US economy smashes expectations with January job gains

Employers added 353,000 jobs last month as Federal Reserve ruled out March rate cuts

A recruitment sign in New York. US employers were expected to add 185,000 jobs in January. AFP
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The US economy beat expectations in January, starting the year with a hotter-than-expected jobs report as the Federal Reserve ruled out cutting interest rates in March.

Employers added 353,000 jobs last month, higher than an upwardly revised 333,000 job gains in December, the Labour Department reported on Friday.

US employers were expected to add 185,000 jobs in January, according to a Wall Street Journal survey of economists.

The unemployment rate remained unchanged at a near-historic low of 3.7 per cent.

Job gains were made in professional and business services, health care, retail trade and social assistance, the department reported. Losses occurred in mining, quarrying and oil and gas extraction.

Meanwhile, wage gains rose 0.6 per cent in January and 4.5 per cent year-on-year.

Friday's report is the first major piece of economic data since this week's Federal Reserve meeting, where chairman Jerome Powell ruled out cutting interest rates in March.

The Fed has raised interest rates 11 times since March 2022 to its current target range of 5.25 to 5.50 per cent - a 23-year high. It was expected that, by doing so, the US would see an increase in unemployment.

But that has not yet happened, with the unemployment rate sitting at a near-historic low for months. That has led the Federal Reserve to believe it can achieve its inflation goal without widespread job losses.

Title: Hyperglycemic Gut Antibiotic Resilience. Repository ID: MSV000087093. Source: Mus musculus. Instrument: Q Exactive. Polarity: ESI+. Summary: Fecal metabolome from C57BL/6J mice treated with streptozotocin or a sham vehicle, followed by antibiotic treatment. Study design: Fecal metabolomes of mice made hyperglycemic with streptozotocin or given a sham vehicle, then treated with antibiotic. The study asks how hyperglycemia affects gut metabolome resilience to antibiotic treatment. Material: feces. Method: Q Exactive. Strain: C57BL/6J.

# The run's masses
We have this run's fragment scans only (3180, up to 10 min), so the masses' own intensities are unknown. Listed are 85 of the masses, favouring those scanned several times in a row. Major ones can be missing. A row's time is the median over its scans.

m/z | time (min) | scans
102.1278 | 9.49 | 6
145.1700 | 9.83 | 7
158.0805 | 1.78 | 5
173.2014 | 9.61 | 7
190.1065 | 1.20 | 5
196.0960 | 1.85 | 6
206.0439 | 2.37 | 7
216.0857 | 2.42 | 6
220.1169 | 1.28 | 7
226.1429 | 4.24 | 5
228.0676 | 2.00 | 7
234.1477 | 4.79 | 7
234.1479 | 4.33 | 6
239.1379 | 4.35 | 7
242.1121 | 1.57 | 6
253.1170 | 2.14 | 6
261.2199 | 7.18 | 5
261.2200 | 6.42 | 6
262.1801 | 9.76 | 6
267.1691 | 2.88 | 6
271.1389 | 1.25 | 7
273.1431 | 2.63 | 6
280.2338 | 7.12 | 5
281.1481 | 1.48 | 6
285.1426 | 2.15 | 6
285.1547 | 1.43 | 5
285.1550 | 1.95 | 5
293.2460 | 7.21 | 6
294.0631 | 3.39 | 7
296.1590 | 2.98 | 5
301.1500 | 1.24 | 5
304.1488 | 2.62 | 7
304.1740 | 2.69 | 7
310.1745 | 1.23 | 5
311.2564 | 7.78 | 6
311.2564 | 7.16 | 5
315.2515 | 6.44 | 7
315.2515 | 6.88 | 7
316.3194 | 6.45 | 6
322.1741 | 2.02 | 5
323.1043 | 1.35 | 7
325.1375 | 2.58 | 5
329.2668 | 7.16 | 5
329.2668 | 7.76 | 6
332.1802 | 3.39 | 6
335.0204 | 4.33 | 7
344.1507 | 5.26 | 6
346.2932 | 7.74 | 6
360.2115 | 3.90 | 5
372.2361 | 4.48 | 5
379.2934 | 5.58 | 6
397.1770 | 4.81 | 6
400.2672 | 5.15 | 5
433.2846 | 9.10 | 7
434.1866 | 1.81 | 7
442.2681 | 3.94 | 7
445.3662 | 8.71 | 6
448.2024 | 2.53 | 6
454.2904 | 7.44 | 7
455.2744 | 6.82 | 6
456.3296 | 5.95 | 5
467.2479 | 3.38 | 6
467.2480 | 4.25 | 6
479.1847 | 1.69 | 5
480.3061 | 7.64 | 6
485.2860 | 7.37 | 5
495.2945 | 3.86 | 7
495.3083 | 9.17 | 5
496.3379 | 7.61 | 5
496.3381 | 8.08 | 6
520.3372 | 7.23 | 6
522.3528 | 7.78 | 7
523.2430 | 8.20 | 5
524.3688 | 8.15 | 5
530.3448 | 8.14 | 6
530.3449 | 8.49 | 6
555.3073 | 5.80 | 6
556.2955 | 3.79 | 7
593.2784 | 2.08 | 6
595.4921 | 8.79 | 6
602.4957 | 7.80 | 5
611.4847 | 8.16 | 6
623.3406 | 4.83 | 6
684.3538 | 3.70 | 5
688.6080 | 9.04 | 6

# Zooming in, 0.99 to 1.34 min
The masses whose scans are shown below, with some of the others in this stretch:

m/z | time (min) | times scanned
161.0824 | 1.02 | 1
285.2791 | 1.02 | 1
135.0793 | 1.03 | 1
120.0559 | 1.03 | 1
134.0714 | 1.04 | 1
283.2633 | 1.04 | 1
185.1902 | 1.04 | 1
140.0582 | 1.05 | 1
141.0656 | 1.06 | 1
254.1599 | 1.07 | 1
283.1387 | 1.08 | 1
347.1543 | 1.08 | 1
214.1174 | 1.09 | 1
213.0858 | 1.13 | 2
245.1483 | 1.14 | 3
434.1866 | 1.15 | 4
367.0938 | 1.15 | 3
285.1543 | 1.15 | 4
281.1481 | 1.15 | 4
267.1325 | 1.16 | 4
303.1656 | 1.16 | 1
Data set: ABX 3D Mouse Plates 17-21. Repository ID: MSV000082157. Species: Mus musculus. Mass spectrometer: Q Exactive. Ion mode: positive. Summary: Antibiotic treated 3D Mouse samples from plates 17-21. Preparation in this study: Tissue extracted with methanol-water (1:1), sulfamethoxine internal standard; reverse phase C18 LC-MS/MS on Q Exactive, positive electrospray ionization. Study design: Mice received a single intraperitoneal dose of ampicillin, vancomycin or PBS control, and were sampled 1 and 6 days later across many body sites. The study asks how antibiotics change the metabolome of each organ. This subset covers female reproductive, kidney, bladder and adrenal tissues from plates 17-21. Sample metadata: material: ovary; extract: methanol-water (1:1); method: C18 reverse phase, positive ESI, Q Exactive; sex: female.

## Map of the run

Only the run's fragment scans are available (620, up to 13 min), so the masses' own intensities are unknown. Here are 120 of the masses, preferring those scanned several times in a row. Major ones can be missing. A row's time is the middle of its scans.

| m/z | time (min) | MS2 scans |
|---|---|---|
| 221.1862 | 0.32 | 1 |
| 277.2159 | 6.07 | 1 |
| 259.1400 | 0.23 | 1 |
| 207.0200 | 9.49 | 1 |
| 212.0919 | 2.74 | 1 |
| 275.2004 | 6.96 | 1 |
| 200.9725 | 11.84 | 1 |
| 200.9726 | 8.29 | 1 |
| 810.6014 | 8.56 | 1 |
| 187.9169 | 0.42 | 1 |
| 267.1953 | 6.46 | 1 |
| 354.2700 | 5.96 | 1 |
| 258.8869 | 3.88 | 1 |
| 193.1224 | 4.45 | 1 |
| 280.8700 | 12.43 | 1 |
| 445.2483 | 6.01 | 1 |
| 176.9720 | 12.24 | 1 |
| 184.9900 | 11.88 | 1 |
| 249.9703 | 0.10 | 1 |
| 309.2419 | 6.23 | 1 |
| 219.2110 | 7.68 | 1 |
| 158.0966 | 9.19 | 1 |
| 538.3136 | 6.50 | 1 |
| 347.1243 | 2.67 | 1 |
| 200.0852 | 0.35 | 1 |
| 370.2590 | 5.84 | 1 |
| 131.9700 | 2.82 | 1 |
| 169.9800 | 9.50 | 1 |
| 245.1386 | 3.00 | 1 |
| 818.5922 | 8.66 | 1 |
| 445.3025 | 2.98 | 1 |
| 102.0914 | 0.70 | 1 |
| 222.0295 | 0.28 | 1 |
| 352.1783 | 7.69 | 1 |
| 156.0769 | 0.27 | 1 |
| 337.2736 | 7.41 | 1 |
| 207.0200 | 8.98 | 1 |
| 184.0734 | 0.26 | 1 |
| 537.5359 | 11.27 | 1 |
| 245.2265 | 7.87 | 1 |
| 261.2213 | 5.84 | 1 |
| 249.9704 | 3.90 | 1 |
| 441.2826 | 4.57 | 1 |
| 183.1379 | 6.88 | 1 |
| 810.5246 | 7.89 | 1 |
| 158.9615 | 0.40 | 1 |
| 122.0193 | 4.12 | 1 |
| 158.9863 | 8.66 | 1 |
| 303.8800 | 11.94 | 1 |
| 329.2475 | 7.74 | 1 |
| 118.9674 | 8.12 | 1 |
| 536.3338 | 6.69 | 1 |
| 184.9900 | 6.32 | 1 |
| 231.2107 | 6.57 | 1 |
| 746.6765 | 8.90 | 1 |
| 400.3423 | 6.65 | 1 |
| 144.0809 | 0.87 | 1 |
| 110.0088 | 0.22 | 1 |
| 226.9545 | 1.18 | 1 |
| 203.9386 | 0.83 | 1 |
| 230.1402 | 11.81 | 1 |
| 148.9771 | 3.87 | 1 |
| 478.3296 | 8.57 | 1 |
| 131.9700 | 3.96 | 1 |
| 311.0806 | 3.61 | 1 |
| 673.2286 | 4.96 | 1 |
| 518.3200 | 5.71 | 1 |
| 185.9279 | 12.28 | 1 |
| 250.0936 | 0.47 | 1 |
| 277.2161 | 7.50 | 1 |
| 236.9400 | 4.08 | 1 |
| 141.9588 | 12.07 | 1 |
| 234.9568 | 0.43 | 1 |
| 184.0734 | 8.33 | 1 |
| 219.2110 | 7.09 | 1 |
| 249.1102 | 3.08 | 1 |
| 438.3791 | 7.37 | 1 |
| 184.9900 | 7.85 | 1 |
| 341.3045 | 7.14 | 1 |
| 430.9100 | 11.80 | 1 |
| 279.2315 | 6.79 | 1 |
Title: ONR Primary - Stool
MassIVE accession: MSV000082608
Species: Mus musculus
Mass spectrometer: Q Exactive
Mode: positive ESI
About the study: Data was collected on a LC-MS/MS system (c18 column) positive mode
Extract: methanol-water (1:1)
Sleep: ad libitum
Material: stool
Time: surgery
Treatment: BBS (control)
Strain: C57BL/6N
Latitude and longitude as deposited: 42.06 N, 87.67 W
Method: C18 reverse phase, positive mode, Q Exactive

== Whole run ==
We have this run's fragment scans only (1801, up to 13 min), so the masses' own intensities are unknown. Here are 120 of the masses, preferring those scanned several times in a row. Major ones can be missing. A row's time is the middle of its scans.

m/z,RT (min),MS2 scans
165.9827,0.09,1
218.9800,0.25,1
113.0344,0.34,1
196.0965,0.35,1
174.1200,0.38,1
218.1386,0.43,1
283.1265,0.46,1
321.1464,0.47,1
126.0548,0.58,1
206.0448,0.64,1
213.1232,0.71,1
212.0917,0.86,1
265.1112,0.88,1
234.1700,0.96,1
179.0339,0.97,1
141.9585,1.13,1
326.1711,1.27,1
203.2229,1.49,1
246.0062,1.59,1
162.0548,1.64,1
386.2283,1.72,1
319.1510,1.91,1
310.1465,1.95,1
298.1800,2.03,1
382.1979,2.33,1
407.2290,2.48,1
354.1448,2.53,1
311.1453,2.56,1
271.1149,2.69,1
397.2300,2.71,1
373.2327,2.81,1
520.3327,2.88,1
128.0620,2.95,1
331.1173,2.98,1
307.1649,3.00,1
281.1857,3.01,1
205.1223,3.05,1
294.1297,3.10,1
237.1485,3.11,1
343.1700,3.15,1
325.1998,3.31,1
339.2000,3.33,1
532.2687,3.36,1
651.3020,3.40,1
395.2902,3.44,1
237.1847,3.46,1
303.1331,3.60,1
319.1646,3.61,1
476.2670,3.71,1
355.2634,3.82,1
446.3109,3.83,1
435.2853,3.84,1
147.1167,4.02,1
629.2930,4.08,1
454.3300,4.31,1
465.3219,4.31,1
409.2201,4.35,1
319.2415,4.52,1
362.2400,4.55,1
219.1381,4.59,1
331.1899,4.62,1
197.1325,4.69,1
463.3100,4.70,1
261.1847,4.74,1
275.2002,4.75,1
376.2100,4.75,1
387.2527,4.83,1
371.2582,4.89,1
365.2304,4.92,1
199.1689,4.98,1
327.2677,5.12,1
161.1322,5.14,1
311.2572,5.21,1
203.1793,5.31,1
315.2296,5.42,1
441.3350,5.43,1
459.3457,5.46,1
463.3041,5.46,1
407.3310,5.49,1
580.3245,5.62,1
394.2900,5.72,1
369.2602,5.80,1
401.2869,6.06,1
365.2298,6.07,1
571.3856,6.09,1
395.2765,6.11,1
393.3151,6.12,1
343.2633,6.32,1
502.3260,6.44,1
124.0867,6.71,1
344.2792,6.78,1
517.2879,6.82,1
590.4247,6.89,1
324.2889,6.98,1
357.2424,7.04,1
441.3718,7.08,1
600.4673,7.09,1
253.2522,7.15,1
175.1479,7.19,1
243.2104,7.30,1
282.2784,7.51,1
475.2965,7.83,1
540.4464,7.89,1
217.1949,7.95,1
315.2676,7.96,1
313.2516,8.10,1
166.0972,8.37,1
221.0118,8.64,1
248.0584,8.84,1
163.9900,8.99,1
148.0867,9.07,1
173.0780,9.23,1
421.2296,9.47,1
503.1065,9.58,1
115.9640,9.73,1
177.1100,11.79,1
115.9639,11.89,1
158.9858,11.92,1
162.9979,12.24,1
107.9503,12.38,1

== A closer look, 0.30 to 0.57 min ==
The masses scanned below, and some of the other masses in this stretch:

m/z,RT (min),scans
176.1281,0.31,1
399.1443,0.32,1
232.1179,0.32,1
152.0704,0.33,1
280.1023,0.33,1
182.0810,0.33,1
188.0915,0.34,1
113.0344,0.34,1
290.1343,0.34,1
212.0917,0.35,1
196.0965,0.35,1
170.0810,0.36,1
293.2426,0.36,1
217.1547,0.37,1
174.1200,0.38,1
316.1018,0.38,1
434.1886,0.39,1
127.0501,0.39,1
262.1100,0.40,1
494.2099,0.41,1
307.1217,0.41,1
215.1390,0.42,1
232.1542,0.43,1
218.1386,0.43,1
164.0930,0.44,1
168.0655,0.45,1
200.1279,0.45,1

At the same time, consumer spending has remained resilient and the economic growth grew by 3.3 per cent in the final quarter of 2023, outperforming the Fed's expectations.

"Let's be honest, this is a good economy", Mr Powell told reporters this week.

Mr Powell said central bank policymakers need to see continuing evidence that inflation was moving down towards its 2 per cent goal.

Part of that picture is inflation. The Fed's preferred gauge showed inflation is at 2.9 per cent, still above the central bank's target.

But he also discussed the jobs market, saying wage growth and job openings were not where they need to be.

However, he did acknowledge the labour market was coming back into balance after previous readings showed the economy was not putting up as strong numbers versus a year ago.

“The labour market is rebalancing. Job creation has slowed the pace of job growth has narrowed,” he told reporters on Wednesday.

A separate report from the Labour Department earlier this week showed job openings hit their highest level in three months, showing that the jobs market remains strong.

Employers posted nine million job openings last month, according to the department's Job Openings and Labour Turnover Summary.

Updated: February 02, 2024, 2:08 PM